The Algona Upper Des Moines from Algona, Iowa on August 25, 1936 · Page 6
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The Algona Upper Des Moines from Algona, Iowa · Page 6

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Algona, Iowa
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Tuesday, August 25, 1936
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Page 6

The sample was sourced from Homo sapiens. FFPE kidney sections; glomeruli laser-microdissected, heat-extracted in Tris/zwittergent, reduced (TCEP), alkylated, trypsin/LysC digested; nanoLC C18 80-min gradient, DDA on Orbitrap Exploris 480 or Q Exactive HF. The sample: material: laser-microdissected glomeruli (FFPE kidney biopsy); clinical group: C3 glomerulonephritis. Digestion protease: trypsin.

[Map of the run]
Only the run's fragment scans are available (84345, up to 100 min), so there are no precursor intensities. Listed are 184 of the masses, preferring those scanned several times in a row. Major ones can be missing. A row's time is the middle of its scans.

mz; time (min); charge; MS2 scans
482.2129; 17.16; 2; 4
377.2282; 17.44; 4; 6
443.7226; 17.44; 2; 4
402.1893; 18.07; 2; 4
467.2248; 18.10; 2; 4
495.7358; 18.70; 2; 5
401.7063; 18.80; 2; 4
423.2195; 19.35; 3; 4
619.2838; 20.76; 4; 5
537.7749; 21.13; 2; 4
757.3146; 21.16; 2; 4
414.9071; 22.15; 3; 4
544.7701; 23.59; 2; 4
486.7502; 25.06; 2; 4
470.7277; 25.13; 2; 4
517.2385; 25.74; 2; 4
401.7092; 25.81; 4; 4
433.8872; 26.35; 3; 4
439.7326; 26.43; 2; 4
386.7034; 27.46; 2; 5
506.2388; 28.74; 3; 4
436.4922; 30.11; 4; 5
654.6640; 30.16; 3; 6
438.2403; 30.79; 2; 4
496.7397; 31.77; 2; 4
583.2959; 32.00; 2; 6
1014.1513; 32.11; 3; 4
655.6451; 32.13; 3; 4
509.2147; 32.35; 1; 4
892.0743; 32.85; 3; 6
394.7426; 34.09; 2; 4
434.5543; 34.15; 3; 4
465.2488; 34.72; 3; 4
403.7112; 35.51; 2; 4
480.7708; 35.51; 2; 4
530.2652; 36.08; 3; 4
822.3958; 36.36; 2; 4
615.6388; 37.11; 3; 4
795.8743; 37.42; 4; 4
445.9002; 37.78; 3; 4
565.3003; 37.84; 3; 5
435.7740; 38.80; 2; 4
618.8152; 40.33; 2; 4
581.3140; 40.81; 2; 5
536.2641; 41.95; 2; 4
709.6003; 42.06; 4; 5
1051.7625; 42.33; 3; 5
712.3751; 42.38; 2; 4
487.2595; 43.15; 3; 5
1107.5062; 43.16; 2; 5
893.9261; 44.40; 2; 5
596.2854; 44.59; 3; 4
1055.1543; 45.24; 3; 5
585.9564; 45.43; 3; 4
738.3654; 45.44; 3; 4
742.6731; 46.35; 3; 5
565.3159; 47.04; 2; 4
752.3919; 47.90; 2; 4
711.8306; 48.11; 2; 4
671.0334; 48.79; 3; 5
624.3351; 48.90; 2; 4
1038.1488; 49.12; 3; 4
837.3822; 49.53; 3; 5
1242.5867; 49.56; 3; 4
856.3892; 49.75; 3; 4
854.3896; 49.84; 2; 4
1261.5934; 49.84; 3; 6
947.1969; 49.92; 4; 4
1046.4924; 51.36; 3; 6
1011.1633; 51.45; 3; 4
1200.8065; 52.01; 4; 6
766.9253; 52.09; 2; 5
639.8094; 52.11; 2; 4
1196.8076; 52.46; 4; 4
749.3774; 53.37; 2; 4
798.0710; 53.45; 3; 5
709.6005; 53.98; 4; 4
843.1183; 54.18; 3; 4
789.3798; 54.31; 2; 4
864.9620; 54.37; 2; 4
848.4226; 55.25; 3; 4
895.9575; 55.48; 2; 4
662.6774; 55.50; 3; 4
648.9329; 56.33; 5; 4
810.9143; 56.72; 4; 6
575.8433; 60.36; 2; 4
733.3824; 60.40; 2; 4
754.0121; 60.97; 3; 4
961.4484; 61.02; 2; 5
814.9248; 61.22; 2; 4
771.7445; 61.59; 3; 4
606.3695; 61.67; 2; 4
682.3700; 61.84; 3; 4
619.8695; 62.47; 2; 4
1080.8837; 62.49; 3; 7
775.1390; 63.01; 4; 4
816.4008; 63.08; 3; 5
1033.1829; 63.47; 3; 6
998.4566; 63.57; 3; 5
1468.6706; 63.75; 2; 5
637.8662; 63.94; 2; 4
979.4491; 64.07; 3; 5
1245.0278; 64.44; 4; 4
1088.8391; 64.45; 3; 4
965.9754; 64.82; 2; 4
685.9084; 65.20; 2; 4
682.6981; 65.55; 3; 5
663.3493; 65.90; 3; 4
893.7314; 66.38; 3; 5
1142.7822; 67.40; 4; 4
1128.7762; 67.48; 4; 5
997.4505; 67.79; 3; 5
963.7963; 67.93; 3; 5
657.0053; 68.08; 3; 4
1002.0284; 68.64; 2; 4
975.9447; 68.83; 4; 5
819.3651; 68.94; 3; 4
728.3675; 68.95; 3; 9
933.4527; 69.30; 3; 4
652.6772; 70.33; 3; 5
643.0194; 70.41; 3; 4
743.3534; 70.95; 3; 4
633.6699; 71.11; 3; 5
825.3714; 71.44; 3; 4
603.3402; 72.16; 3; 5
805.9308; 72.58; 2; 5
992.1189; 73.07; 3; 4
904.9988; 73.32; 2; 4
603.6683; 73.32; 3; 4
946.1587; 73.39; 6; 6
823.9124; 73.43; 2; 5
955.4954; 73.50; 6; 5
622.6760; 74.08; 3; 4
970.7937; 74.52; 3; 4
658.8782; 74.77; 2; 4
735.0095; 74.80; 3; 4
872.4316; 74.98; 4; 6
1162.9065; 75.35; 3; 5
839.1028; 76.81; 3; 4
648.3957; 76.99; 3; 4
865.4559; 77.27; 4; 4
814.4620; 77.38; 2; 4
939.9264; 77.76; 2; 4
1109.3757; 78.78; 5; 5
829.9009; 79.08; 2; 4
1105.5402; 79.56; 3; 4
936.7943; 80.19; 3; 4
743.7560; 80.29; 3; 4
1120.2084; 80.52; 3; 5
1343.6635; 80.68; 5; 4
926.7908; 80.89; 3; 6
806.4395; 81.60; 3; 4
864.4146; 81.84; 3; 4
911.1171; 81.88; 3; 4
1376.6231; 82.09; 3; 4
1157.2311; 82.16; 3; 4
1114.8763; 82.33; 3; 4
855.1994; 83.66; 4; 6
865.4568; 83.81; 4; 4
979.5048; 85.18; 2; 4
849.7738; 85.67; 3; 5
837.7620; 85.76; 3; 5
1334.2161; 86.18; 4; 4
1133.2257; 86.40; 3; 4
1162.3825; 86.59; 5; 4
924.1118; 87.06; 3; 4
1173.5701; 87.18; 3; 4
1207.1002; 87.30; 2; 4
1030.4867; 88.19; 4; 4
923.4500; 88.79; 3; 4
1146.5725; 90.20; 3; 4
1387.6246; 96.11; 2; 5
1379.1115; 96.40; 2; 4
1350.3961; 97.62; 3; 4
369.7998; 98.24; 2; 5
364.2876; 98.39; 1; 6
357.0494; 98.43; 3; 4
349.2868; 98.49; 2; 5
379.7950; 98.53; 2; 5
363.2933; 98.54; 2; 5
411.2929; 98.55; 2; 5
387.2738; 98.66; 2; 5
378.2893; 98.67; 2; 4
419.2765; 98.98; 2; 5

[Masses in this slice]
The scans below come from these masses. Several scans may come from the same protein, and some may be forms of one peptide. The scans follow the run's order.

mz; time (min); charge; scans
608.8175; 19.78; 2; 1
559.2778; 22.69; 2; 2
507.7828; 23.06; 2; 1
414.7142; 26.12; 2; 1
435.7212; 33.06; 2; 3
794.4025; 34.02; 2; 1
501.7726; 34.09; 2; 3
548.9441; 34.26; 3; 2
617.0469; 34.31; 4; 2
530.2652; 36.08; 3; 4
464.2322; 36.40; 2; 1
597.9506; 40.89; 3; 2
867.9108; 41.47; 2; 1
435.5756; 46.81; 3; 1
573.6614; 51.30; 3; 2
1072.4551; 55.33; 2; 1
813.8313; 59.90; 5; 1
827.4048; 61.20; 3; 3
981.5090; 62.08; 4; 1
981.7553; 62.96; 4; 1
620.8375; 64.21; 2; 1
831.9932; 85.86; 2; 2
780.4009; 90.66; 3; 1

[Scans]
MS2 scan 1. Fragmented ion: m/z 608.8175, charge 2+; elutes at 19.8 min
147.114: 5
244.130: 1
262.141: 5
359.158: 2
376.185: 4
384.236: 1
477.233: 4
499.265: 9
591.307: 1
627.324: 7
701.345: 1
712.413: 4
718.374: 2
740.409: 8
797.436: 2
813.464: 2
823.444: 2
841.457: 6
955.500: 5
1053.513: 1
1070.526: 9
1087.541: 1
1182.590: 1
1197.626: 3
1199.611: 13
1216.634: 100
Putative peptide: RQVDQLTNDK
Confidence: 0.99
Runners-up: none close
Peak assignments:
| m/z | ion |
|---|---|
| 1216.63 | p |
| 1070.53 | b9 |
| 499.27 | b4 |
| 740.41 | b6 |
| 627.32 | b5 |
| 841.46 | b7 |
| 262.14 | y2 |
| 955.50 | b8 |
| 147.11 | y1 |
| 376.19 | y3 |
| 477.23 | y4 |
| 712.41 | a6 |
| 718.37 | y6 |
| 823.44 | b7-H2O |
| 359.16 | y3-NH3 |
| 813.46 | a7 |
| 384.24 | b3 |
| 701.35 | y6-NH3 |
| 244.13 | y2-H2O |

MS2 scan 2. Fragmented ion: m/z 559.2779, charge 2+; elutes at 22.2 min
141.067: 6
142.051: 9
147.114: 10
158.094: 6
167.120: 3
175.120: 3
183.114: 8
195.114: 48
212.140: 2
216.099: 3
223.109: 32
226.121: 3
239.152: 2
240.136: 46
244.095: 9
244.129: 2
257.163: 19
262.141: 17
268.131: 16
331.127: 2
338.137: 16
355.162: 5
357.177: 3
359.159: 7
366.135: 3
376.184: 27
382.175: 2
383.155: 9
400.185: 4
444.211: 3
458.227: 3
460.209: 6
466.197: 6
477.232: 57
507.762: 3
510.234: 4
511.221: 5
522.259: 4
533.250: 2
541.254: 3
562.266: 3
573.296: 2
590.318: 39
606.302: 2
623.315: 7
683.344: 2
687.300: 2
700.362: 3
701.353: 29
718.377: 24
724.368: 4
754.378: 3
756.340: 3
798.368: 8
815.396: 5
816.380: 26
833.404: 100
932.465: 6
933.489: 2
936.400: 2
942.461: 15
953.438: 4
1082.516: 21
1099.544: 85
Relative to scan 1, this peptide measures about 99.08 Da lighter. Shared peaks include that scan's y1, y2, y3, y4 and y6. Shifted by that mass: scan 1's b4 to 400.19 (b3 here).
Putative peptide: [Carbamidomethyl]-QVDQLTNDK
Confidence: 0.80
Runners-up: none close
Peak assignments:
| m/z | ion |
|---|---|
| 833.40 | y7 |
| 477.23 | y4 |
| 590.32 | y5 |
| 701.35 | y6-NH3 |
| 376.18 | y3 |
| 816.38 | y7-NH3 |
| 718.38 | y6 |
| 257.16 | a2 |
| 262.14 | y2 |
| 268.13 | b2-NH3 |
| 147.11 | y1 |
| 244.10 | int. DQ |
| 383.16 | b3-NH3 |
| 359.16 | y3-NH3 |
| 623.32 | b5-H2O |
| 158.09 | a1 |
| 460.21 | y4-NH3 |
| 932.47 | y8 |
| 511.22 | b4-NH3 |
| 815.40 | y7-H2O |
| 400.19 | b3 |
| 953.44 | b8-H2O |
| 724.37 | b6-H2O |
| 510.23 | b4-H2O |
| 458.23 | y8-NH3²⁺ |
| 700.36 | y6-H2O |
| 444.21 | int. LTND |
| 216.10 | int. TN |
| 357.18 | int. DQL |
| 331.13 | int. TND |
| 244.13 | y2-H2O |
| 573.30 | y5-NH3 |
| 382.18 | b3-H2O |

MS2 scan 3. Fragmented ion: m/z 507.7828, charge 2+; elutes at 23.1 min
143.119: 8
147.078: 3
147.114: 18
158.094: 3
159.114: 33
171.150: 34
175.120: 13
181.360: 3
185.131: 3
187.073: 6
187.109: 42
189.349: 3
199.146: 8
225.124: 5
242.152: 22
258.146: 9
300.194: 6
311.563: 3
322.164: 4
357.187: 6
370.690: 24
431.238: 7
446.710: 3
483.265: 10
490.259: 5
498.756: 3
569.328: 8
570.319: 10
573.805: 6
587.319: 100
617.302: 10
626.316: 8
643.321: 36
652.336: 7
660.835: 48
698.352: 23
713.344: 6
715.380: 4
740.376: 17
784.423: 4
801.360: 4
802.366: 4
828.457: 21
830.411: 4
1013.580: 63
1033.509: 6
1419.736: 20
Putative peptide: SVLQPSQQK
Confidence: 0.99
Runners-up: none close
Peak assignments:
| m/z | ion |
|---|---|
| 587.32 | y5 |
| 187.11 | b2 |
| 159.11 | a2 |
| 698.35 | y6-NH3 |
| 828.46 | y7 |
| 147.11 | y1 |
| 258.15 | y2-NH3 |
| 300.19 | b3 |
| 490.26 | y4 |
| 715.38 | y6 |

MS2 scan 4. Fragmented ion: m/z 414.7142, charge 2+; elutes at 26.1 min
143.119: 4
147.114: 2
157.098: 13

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The Algona Upper Peg Moittes, AlgoaA, Iowa, August S6,1938 William Krause, Veteran Lone Rock Rural Carrier, Was Buried Wednesday Where Peterson Got His Start Llvermore Gazette: A. L. Peterton of Algona, photographer, was here Tuesday with his wife for a short call on old friends. They *"""-* the winter in California and this is their first visit to Liver-more since returning. For the benefit of those settled In Livermore in recent years we add that Mr. Peterson's first venture in business for himself as a photographer was made at Livermore years ago. He was here for several years, and moved to Algona, returning later and marrying one of our fairest daughters. Viva Norton. Their home has been in Algona continuously ever since. CARRIED MAIL 'FOR 31 YEARS AT THE HOTEL ALGONA'S PINE ROOM Which we are Happy to Announce is now COMPLETELY AIR CONDITIONED Enjoy your Lunches, or a Glaks of Beer in | the Coolest, Most Refreshing Spot in Town. Tosty Noon Lunches, 26c to 45c SERVED FROM 11:30 to 1:30 50c Pried Spring Chicken EVERY SUNDAY—12 TILL 2 50c A SCHOOL NECESSITY That Gives Years of Service Afterward UNDERWOOD TYPEWRITERS ALGONA HIGH SCHOOL has just Installed a new set of Underwood standard size machines. COME IN - TRV THEM - HERE Algona Upper Des Moines Came to TJ. S. When 14; Worked As Youth in Coal Mine Fenton: Funeral services for William Krause of Lone Rock were conducted in St. John's Lutheran church in Fenton by Rev. R. W. Kabelitz on Wednesday. Aug. 19, and burial was made in the Lutheran cemetery north of town. Mr. Krause passed away early Monday morning of last week after a year's illness of heart trouble and had previously suffered a stroke. Wilhelm Krause was born in Friedheim. Posen, Germany, on April 1, 1866. At the age of 14 he came to the United State alone and made his home at Broadwood, 111., with his brother. August, where both worked in a coal mine. In 1883 the two brothers came to Fenton, and a,year later Wilhelrn returned to Chicago, where he lived with his sister, Mrs. Herman Major. October 18, 1890, he was married to Anna Marie Sterz. From 1890 until 1898, Mr. Krause worked at the carpenter trade and in 1808 moved with his family on the Buell farm northeast of Fenton. Farming was his occupation until 1905, when he became mail carrier out of Lont Rock. In 1908 the family moved to Lone Rock where Mr. Krause resided until his death. He is survived by his wife and six daughters and they are Mrs. Louise Clayton of Charles City, Mrs. Ella Padgett of Fenton, Mrs. Katherine Reed of Dakota City, Mrs. Rose Meyers of Corwlth and Obituary of Wilhelm Krause Lone Rock: Wilhelm Krause was born In Freidhelm, Posen, Germany, April 1, 1888. He was confirmed in the Evangelical Lutheran church in 1880 at the age of 14. The same year he came to the United States, traveling alone. He lived with a brother, August, in Broadwood, III., where they labored together In a coal mine. In 1883 he came with this brother to Fenton, Iowa. A year later he returned to Chicago where he made his home with his sister, Mrs. Herman Major, until his marriage, Oct. 18, 1890, to Anna Marie Storz. To this union were born eight children, two boys who died in infancy and six girls. : From 1890"until 1898 he worked at the carpenter trade. In 1898 he with his family moved to Iowa, locating on the Buell farm northeast of Fenton. Farming was hia occupation until 1905, when he took over a rural mail route. In 1908 he with his family moved to Lone Rock, which was hts home until his death. j He leaves to mourn his passing, his beloved wife and six daughters: Mrs. F. W. Clayton of Charles City; Mrs. R. L. Padgett of Fenton; Mrs. Katherine Reed of Dakota City; Mrs. C. B. Meyers of Corwith; Mrs. C. F. Rouse, Ayrshire; and Mrs. M. O. Rosendahl of Superior; 13 grandchildren: a brother, Herman Krause or Fenton; a sister Mrs. Herman Major of Chicago, and a host of friends. MOVIE ON DOPE EVIL HERE FOR MIDNIGHT SHOW Heroin has three times the strength of morphine, and its users are the most advanced and difficult of all addicts to restore to normalcy. According to government authorities, mature heroin addicts frequently take sufficient quantities of this powerful drug at a single shot, which, if applied to a norma man or woman would cause instant death. It is too, the most difficult of all cases to eradicate and consequently cures among the heroin addicts are practically unknown. It is generally conceded that even after the most prolonged and thorough scientific treatments that the effects of this relentless drug may be eradicated from tSIe body, but that it Is almost Impossible to rid the victim's mind from its over- metropolitan centers are notoriously pro-Roosevelt, and why not. An administration that has been a friend to labor, the farmer and the common man is making a direct appeal to the inborn idealism oi genuine newspapermen. Lotts Creekers At West Bend Picnic Dinner, Wednesday Lotts Creek: Mr. and Mrs. Rich- M« Sr^T" 8 OI ^"Jr 1 "™ 0 ", 0 ard P°tratz, daughters. Bertha and Mrs. Frieda Rouse and Mrs. Marie n/,i«-i. , ff ~^~A . *,!«.,(„ j:^«.. - "Narcotic" is an amazing screen presentation to appear at the Call Theatre at a midnight show only, Saturday, August 2* starting at 11 p. m. It shows the problem of escape from the talons of dope, once it has fastened itself on its victim. This story, based on fact is taken from the United States governmental archives, and presents clearly and understanding^- the unbelievable effects of each type of drug upon its user. Rosendahl both of Ayrshire, a brother, Herman Krause and a sister, Mrs. Herman Major of Chicago and 13 grandchildren and a host of friends. In an electric storm last Saturday night Ernest Mueller and Chris Nelson each had a horse struck by lightning. Mrs. Otto Ortman and Mrs. C. H. Geronsin visited the former's husband at the Veterans' hospital in Des Molnes last week Friday. Mr. and Mrs. Jake Zwlefel and daughters, Ardls and Iris, left early Wednesday on a fishing trip to northern Minnesota. They expect to be gone a week. Rev. and Mrs. W. J. Witter of Lake Mills visited Fenton friends Tuesday and Wednesday of last week. They were enroute home from a week's vacation. Their granddaughter, Joan Witter who has spent the summer with them, remained here with her grandparents, Mr. and Mrs. E. A. Huakamp. Mr. and Mrs. Michael Glenn and son, Mickey of Omaha, Nebraska, came last week Monday and visited until Wednesday of the same week with Mr. and Mrs. Fred P. Newel. Mr. Newel and Mrs. Glenn attended embalming school together in Kansas City, Mo. The Glenns were enroute to the coast where they will locate. Doloris attended a picnic dinner Wednesday at West Bend held in honor of Mrs. Louis Wetzel of Kewanee, 111. Others attending were Mrs. Max Meyer and daughter, Vilma and son, Harold, Mr. and Mrs. Ernest Meyer and family, Mr. and Mrs. Herman Meyer and daughter, Barbara Ann, Mr. and Mrs. Raymond Meyer and family, all of LuVerne; Mr. and Mrs. Lloyd Master and daughter. Lois Gece of Corwlth; Mrs. Max Bast and daughter, Arlene and Mr. and Mrs. Ernst Thiel of Algona and DelorU Maahs of Waterloo. Dint. 6 School The district No. 6 school will open August 31 with Leona Borcbardt aa teacher. Mr. and Mrs. Art Kressin and Mr. and Mrs. Fred Boettcher left for a trip to the Erakotas Wednesday. Mrs. John Kohlwea spent Tuesday evening and Wednesday with her daughter, Mrs. Everett Dreyer, Fenton. Arthur PotraU visited from Algona Baby In State Fair Contest Algona will make a bid this year for the baby health championship In the state-wide contest at the 1936 State Fair, according to baby entries announced today by the State Fair board. Dorothy Marie, daughter of Mr. and Mrs. Adalbert W. R. Theesfeld of Algona, was one of the first of more than 500 babies to be entered for this year's State Fair contest. Four hundred dollars In trophies and special awards win be given to prize winners in the baby competition at this year's fair. Special departments have been provided for babies from cities, town and rural districts, as well as specfal awards Cresco 4-H drams The regular meeting of the Cresco Chums 4-H club was held Toes- day, Aug. 11. at the home of Patricia Matern. Lucille Kramer, the president, presided over the business meeting, Maxlne Rabfnmm and £<ois Barr, the demonstration team, gave their demonstration on "Better Feet and Approved Shoes." Mr. and Mra. J. W. Campbell and children, Patricia, Billy, Mary Sue and Douglas, returned Thursday evening from a two weeks' visit with Mr. Campbell's relatives In Decatur and other parts of IHlnols. The Campbell's report that crops in Illinois look about the same INDIVIDUAL A TAILOR-MADE SUIT MADE JUST FOR YOU! $2350 to $50«» SENECA NEWS Editors, Upper Des Molnes L Here Is one reason why Bancroft didn't win the Iowa-Minnesota tournament. In your paper. You can put this It was a dirty Sup. Cosgrove la on Chicago Trip Doan: County Supervisor Wm. Cosgrove and son, Andrew, left on Friday for Chicago to visit their son, Kenneth and family. Andrew and Kenneth have not met for 8 years. Mr. and Mrs. Tony Goedera and Maurice, Mason City, were callers at the R. H. Skilling home Friday evening. Marjorie Johnson took her grandfather, Chas. Clark, to his home in Brltt Wednesday and went on to Ventura to upend Home days with friends. Dr. Scholl'i representative from Chicago Friday Sept. 11 .AVE you a hurting corn, callous or bunion? "Athlete's Foot"? Weak or fallen arches? Here is your chance to obtain RELIEF FROM YOUR FOOT TROUBLES COME IN FOR PEDO- GRAPH IMPRINTS OF YOUR STOCKING FEET Let Dr. Scholl'» Repreien- t*t! it jhuw you huw a par- nculur uppliance or remedy, pcrftc-.ed by Dr. Wm. M. Schcil. noi«d Foot Aa'.hor- ity, can relieve jin;r fuot trjublc . . Browned Shoe Co. 4JUJONA, IOWA Tuesday till Thursday at Whittemore. at the Albert PotraCz. anil Ed Mtu.hs homes. Mr. and Mrs. Wm. Meyer and family attended a birthday party held at the home of Mr. and Mrs. Bill Elmers, Fenton. Eldora Maahs. daughter of Mr. and Mrs. Ed Maoha, WhlUemore. visited Wednesday and Thursday with her cousin, Doloris Potratz. Richpoint Neve Hattie Raney, Algona, visited last week with the Hugh Raney family. Marie ELrpelding visited at the John Arend home, St. Benedict, loot week. Frank Capesius and son, Edmund, were Mason City visitors on Thursday. Donald Johnson, son ot Harvey Johnson, Plum Creek, spent last week with his aunt, Mrs. Ted Johnson. Mr. and Mrs. Roy Claybaugh and sons drove to Fort Dodge Wexlaea- day and Roy, Jr., had his tooails removed. BANCROFT NEWS Mr*. Kennedy Ho*U«» Mm Ambrose Kennedy entertain- c.'l her r:luh at a 8:30 dinner and hruige party Tuesday evening, Mrs. l^iwrnniK Moua<;l won high prizi */vi Mr* Joiitj/h Fox won second, 'ltti,ti. <}ntry received low. Mr* I.i '/ At Mnn» Picnic <rowd attended the an- i \fii-.\\u: l.tut Tuesday ev- I'.ev Jostj<n HchultfH was a visitor in Fort I .lodge Friday. Mfx J. A iJt-vine and family are upending thu week in Hitfourney vi.iii.uirf at the Mm. iJan Uevine home. Margery Held. Algona. Patricia .Sheridan and Viola Hchiltz apent from Thursday to Sunday ut Lake Okoboji. Mark fJycr returned home from a trip to <,'ibco, Utah, Saturday. Hi* brother, Pat Dyer, returned with in in for a vinit. Mr. und Mm. Henry Plunkett. of Kugle Or/we. and daughter, Margaret, I'ea Moines, viailtd at the C. M. Kaker und J. H. Hheridan homes Wednthday. Catherine and Mary Hahe, the uuughteru of Mr. and Mrs. Joseph Katie, arc visiting at the home of their sister. Mrs. Arnold Hatten, at Early, this week. Mr. and Mrs. Enos Kohnke and two children drove to Minneapolis, Wednesday for u visit. Dolores Orgon, wbo has been vtsitiug with them, returned with them to her home in Minneapolis. The Ladies' Missionary meeting was held at the Catholic church basement Thursday afternoon. Some of the members nerved and some played card*. Mrs. Anna Mc- Bridtj won high prize tor five hundred and Mrs. Joseph Fox won high prize for bridge. won cut prize. France* B«r«n« crack for our little third baseman, because two hypocritcal men. gossipers, he was thrown out of the game, and the sub third baseman deliberately put in, not even investigating the case. These two men were at Buffalo Center's celebration, and came home and reported that Kohnke was celebrating very highly with a lady friend, at a very late hour. Believing this like they usually do all other gossip, never a word was said to Kohnke, but he was taken out, and you saw the results. They took this lady friend's boy friend for Kohnke, as there is a slight resemblance, by mistaken identity, and Kohnke has a jack of $25 for anyone that can prove he was out after 11 o'clock any ot the three nights of the tournament. MRS. KOHNKE To Editors U. D. M.: In a recent editorial you propound an inquiry and pursue it at such length and •taming concern that if there be any partial answer even, it should be made. You wonder why all the giant daily papers refuse to support Roosevelt. You concede a reason for Col. Knox's Chicago News not doing so. It would be interesting to have the list not only to complete the picture, but to explain your curiosity. It Is impressive: The morning dailies of Chicago, New York, Boston, Baltimore, Washington, D. C.. St. Louis, Kansas City, Omaha, Minneapolis, and St. Paul, as also Collier's, Liberty and Saturday Evening Post. The latter three have a circulation of 5,000,000 and are not supporting F. D. R. This is the picture that should cause any concern, for I maintain that the wise men for whom you are making a search are In, their editorial chairs. I did not name the New York Times, nor the Register, for not having read it today, I am unable to state whom it supports. Surely these men are of sound mind and you say they ought to support F. D. R. You cite one reason, "increased receipts," money. Even if true, this is a poor reason, a low reason, but conceding it true, wonjd it not be strange, if having billions of money spent, largely .unwisely; yes thrown about like chicken feed, some of it did not fall into baskets. You would, I think, very properly resent my saying that the U. D. M. wan operating from a like cause. No, let us concede the big publishers and brilliant editors to be honest men, and actuated by the highest motives. But, I think these giant editors, perhaps, have some loftier, more patriotic urge for their conduct than merely an increase in receipts, if that Increase is due to ill-spent public money and staggering taxes. I wish to maintain that the wise men, for whom you are conducting a search, will be found in the editorial sanctums, and because they are wise, they have no time to spare for F. D. R. or his New Deal. They recall he carried out one of his pledges—opening the saloons, but none other. They remember he promised to cut out useless bureaus, to reduce taxes, to make employment for idle millions, to respect the civil service, to uphold the nation's charter of liberty and not one of these has he done. Hy stealth he has sought to remove some of the pillars of the constitution he pledged to defend. These editors recall with sadness and with pain that they have lived to s«e their president illegally acquire power, and then appoint Satraps like Wallace to plow under corn, that his seven dollar seed might fill up the deficiency. So, I think if you contact these editors, they will be found like Poor Hich- urd, speaking their own convictions in the home thut their own plants, u purveyor of newa, will be kept free from executive order or dictation. Having hud one tryst with that gentleman, which was broken, they ure loathe to extend him another date. WILL F. WALKER. Editor's Note—We welcome contributions from readers. Controversy is good for the soul, if not allowed to bring about actual enmity. We atill contend, however, tbat editorial writer* seldom speak their hearts, especially in political matters, and take orders a* to what to say and whom to support. Real newspapermen on large daUlM in A. T. Paulsen and son. Bud, and Itordon Bollig were business callers in Algona Tuesday. Mrs. Cecil Baldwin of Armstrong spent several days at the parental C. F. Nielsen home. Mrs. George Johnson and son, Donald spent the past week with relatives at Slayton, Minn. The Seneca N. R. G. club met at the Harley Hoeck home Friday afternoon with Dorothy Hoeck acting as hostess. Mr. and Mrs. C. O. Dotson and Ruth and Wood row Kracht left on Friday morning for the Black Hills, where they will spend several days. Miss Joyce Bassett is spending several weeks at the home of her grandmother, Mrs. Farnham, and with other relatives and friends in Farnham ville. Mr. and Mrs. Sheldon Merrill and sons. Donald and Junior, returned Sunday evening from a week's visit with, relative!) in Wisconsin and parts of Minnesota. Mra. L. C. Cast attended the fun- iral of her brother-ln-Uw, George Pieper, at Peotone, Illinois, Monday. She is expected home the latter part of the week. Mr. and Mrs. S. L. Denton and son. Jerome spent several days the past week at the home of their sons and brothers, James and Verna Denton at Wllmar, Minn. Miss Virginia House, who has spent the summer months at the George Patterson home, accompanied Margaret and Eldon Patterson to her home in Waterloo, Wednesday. The suits you buy in a store, regardless of price, are made to fit the average figure. A tailor-made »oit Is made to fit you and only you-. It Is as individual as you own finger prints. Elk Cleaners & Tailors Phone 330 GmcEQ&nea We Denver tetaa£^^ You Can Save By Using Thrifty Service ECONOMICALLY SPEAKI3TG To those who budget their expenses, and to whom this service is adaptable, here is quality laundry- work at a reasonable price. Every article In the THRIFTY SERVICE receives the same careful handling that we give our other types of service : . . . . ' The average bundle of laundry consists of 60 per cent flatwork. This 60 per cent is returned to you all beautifully ironed and folded. The balance, 40 per cent of your bundle, is wearing apparel and sundries. This is returned to you ready for Ironing. Try the Thrifty Service this week. You will be satis- fled and know why we say "You can save by using Thrifty Service." Kirsch Laundry Phone 867 FOB ANOTHER MILLION OWNER FRIENDS You are giving Chevrolet the greatest year in its history, just as Chevrolet is giving you Cote K^DBAULIC MUUttS (Doufate-Acting, S«lr-ArticulaMngj d«r<fop*d SOLID STEM TUKBETTOy a crown of b»Qu(y, a fortnu ot lafttf meH-COMuTRKMIOM VUVEJH-WUD nwm giving tr*n btH*r ptrformancti wirti •»a l*ti got and oil •••BUI MOTOBI UUTALL- MKMT PLAJI-MQBTUY NUT. *o mrn TOOK »ran f To the million people who roneawmicAL 11 *™ » lre «dy bought ruMMtrtTioN new 1936 Chevrolet^ . . . and to the tens of thousand* of other people who are now buying them ... we of Chevrolet wish to express our sincere appreciation for your patronage and your friendship. Thanks a million for A demand which has lifted production of 1936 Chevrolet* to the million mark in less than a year! You looked at this car—you drove it—you bought it—and now you are recommending it to all your friends. Thank* again for a million Chev. rolets, and for giving Chevrolet the greatest year in its history, just as Chevrolet u giving you the onfy complete low-priced car. cJnvaoiK UOTOI co., DBTKOIT, mr*ovn> aurora KNB-ACTIOlf UDK* Hi* imoolhttl, Mfo* rid* ot all MO BRACT VENTILATION n> mw •nnuunr TO* MMM M* moil btauliful and comfortable bodJu »rtr created for a lo«.pric*d car SBOCKPKOOr STECMMO* making drhiny oatltr and tafcr than tnr before ALL THUS *495 AT LOWrXICES AND ur. u., CHEVROLET Kpssuth Motor Company